Toledo firefighters to stay, but will police go?

Thursday's Toledo police union vote to reject the city's request for concessions and the altering of patrolmen contracts shows just how divided the police force has become.

"We don't need that division right now. We're about to come up on one of the most monumental fights that this union has encountered on Tuesday and we need everyone together on a strong front," said Toledo Police Patrolman's Association President Dan Wagner.

Sympathetic to Wagner's challenge to unite the troops is Local 92 President Wayne Hartford. The Toledo fire union leader successfully sold a very similar concessions package to his members Friday. "I think we hit a small stumbling block with the TPPA voting no. I wish them the best of all luck to work that out. Hopefully it will save police officers' jobs," said Hartford.

So where does the TPPA go from here? In a memo to Wagner on Thursday, Toledo Mayor Mike Bell shot down what he thought was the union's request for a re-vote. The police union says the words in his memo show a misunderstanding by Mayor Bell. They say they never requested for a re-vote, and instead asked for another meeting with the mayor in hopes of coming up with a new, different agreement. "We were simply extending an offer to the mayor to sit back down, see if there was another offer that we might be able to come up with to put in front of our membership," said Wagner.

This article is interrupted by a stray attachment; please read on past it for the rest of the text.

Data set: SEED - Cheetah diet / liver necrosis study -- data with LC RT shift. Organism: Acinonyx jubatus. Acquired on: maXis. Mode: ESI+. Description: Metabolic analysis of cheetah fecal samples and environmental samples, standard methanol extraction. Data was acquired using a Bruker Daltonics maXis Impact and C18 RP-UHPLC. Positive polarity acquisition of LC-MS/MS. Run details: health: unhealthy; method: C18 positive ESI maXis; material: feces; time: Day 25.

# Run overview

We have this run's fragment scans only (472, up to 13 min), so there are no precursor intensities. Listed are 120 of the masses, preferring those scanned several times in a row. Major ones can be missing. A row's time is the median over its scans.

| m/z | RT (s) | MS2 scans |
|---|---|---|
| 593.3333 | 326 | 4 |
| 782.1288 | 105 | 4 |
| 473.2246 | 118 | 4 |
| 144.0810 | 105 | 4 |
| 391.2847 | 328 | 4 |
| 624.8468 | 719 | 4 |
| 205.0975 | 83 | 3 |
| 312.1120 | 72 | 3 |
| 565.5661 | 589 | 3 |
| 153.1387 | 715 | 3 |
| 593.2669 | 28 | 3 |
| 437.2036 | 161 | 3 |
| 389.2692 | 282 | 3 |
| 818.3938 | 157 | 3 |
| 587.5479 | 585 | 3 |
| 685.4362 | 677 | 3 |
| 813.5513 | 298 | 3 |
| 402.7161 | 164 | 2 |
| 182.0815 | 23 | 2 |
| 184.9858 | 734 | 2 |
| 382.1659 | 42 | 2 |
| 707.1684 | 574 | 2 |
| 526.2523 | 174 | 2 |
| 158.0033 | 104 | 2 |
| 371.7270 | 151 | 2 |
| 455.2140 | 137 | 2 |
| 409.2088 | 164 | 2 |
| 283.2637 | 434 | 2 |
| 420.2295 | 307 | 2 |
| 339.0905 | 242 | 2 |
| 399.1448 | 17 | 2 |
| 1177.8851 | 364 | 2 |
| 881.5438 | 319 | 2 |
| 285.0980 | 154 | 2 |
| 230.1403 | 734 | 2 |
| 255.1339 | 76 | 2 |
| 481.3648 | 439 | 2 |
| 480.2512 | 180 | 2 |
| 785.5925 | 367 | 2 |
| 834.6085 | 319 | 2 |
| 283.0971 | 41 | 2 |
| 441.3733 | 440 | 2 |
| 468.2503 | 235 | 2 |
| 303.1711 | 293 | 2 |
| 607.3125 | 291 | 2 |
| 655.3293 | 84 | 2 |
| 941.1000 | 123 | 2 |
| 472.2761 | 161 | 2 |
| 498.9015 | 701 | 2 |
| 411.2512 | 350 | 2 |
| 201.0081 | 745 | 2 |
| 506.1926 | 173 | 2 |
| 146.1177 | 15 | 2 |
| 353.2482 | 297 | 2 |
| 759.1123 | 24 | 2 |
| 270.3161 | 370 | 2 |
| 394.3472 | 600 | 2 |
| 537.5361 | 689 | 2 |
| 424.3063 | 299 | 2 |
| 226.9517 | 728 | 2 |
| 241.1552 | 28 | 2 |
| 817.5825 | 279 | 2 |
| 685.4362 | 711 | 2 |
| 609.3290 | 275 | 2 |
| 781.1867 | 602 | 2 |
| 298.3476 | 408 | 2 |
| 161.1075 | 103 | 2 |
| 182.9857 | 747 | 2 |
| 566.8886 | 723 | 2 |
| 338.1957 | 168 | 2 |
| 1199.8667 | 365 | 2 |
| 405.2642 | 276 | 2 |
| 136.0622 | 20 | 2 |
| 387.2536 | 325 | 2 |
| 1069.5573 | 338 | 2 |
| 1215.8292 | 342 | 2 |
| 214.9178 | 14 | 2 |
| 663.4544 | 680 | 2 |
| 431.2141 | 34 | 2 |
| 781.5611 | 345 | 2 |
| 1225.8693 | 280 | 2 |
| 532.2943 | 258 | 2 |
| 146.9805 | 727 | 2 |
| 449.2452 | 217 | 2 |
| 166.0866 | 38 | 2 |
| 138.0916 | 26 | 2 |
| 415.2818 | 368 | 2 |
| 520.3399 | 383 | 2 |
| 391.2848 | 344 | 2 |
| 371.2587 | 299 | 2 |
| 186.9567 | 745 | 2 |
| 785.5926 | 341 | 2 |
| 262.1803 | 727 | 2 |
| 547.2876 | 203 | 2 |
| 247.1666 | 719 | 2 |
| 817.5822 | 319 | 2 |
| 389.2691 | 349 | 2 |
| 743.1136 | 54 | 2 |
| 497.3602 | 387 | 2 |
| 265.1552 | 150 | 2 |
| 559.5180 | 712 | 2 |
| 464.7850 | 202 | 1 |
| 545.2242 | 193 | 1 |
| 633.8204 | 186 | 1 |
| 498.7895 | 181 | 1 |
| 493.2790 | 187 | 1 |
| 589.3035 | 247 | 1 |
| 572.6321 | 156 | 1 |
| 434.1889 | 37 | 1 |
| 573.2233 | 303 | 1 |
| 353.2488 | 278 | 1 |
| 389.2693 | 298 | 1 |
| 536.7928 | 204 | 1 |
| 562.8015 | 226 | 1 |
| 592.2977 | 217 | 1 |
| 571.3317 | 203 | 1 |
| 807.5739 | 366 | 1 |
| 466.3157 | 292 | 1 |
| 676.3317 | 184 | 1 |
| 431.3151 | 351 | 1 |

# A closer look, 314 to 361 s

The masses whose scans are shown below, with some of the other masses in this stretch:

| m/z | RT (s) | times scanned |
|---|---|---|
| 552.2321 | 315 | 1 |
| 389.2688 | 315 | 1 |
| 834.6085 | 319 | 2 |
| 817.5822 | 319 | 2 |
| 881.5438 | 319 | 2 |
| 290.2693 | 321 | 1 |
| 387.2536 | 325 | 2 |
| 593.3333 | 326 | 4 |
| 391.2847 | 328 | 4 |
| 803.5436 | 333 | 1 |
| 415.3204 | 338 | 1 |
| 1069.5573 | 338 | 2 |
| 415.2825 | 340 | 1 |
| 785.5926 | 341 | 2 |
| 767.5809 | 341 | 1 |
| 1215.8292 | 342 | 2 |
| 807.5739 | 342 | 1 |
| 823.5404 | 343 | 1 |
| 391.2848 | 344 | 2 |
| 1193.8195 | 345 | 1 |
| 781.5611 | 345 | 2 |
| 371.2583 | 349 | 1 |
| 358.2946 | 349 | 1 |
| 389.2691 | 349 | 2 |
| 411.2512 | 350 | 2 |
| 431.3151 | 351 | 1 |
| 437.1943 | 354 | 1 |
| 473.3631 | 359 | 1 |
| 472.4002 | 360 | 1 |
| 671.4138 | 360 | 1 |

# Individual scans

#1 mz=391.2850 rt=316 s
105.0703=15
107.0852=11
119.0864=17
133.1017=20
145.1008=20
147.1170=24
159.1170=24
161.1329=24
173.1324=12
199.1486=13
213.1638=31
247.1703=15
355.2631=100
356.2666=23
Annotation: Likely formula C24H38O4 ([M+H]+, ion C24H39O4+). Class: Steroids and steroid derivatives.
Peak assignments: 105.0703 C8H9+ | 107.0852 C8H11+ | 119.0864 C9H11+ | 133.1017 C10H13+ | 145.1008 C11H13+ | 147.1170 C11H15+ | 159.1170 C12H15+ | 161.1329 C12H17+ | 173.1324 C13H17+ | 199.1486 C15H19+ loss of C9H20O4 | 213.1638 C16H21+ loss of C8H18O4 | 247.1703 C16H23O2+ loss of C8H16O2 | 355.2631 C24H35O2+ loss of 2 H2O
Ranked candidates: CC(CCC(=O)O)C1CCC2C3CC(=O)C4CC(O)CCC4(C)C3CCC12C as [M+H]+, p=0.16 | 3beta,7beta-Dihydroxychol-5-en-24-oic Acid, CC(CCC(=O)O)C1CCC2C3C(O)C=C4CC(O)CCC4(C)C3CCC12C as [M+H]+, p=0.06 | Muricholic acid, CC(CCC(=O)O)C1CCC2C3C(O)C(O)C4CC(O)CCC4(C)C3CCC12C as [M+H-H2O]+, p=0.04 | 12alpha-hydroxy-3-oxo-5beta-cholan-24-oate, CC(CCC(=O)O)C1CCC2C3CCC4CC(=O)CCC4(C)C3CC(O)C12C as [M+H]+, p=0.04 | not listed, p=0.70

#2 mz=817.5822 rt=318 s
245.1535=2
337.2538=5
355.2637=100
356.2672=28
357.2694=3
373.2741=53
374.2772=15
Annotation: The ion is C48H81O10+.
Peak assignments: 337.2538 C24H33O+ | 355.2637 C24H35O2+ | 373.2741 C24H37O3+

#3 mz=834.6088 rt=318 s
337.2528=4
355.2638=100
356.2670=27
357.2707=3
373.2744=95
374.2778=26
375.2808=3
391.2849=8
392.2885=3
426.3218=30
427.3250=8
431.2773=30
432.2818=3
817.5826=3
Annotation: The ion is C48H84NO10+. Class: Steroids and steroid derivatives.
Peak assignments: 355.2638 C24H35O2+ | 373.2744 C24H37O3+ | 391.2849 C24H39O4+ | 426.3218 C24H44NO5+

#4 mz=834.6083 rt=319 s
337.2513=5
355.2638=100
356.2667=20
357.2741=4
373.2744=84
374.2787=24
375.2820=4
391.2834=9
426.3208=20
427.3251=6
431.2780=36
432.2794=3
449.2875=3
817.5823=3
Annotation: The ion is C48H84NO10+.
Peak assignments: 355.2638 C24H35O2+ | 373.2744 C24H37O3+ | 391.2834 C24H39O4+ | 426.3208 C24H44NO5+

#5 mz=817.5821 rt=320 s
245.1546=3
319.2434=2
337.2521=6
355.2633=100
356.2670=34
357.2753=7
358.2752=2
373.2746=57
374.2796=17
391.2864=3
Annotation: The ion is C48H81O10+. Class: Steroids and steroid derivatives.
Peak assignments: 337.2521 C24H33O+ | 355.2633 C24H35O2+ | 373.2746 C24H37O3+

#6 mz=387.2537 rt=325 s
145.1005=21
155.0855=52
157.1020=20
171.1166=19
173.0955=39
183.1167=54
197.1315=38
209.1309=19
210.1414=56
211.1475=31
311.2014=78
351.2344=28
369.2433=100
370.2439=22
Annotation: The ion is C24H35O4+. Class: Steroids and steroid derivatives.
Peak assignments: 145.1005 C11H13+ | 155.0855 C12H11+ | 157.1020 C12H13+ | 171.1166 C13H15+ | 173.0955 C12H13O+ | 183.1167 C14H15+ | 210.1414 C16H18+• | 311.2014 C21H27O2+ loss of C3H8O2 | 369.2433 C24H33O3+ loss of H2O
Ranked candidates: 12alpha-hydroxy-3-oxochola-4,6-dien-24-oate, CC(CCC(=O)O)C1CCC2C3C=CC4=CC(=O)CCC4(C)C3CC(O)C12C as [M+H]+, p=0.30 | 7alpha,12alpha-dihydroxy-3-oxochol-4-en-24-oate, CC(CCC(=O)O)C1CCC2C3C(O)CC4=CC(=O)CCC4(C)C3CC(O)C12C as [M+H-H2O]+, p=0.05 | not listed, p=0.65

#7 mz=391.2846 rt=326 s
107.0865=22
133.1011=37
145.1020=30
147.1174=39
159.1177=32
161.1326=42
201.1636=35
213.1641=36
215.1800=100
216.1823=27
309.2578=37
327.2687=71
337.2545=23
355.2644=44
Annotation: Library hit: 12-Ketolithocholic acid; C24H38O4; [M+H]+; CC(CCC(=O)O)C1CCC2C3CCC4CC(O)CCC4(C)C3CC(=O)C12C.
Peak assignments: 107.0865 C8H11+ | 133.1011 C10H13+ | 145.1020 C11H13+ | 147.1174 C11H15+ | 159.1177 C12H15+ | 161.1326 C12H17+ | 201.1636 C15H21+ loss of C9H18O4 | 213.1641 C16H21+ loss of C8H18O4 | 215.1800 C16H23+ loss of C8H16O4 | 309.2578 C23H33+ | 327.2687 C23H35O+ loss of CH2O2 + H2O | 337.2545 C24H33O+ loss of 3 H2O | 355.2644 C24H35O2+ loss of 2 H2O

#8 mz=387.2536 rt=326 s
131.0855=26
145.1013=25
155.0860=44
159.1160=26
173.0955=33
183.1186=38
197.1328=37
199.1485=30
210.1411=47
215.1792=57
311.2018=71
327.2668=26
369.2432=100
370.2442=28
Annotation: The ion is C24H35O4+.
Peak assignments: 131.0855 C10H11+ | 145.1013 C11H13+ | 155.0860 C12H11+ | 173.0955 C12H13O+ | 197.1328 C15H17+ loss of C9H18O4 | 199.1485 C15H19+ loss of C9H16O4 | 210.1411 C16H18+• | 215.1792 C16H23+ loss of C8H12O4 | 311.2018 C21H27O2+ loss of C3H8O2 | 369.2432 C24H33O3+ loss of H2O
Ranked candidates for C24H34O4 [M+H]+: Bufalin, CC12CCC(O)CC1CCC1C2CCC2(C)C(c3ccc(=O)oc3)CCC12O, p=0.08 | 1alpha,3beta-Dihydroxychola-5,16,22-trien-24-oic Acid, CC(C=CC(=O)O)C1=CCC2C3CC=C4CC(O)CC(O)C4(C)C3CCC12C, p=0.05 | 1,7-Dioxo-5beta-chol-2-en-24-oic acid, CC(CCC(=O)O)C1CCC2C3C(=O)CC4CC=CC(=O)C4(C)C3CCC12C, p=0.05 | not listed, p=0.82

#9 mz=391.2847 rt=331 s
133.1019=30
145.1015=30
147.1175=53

However, with time running out for a re-vote or re-negotiations, it seems the only thing left to do is wait. Wagner says they will wait until next week to see if Toledo City Council will pass the exigent circumstances measure that would give the Bell administration ultimate power over union contracts. At least one council members, former TPPA President Michael Collins, has promised to vote no on that controversial measure. "I do not think that exigent circumstances is a viable alternative and the reason for it is there is no case law to my knowledge that supports it," said Councilman Collins.

Toledo City Council has until March 31 to approve a balanced budget proposed by Mayor Bell earlier this month. The proposal includes 125 layoff notices that have already been sent to Toledo Police officers, but have since been postponed indefinitely amidst talks of union concessions.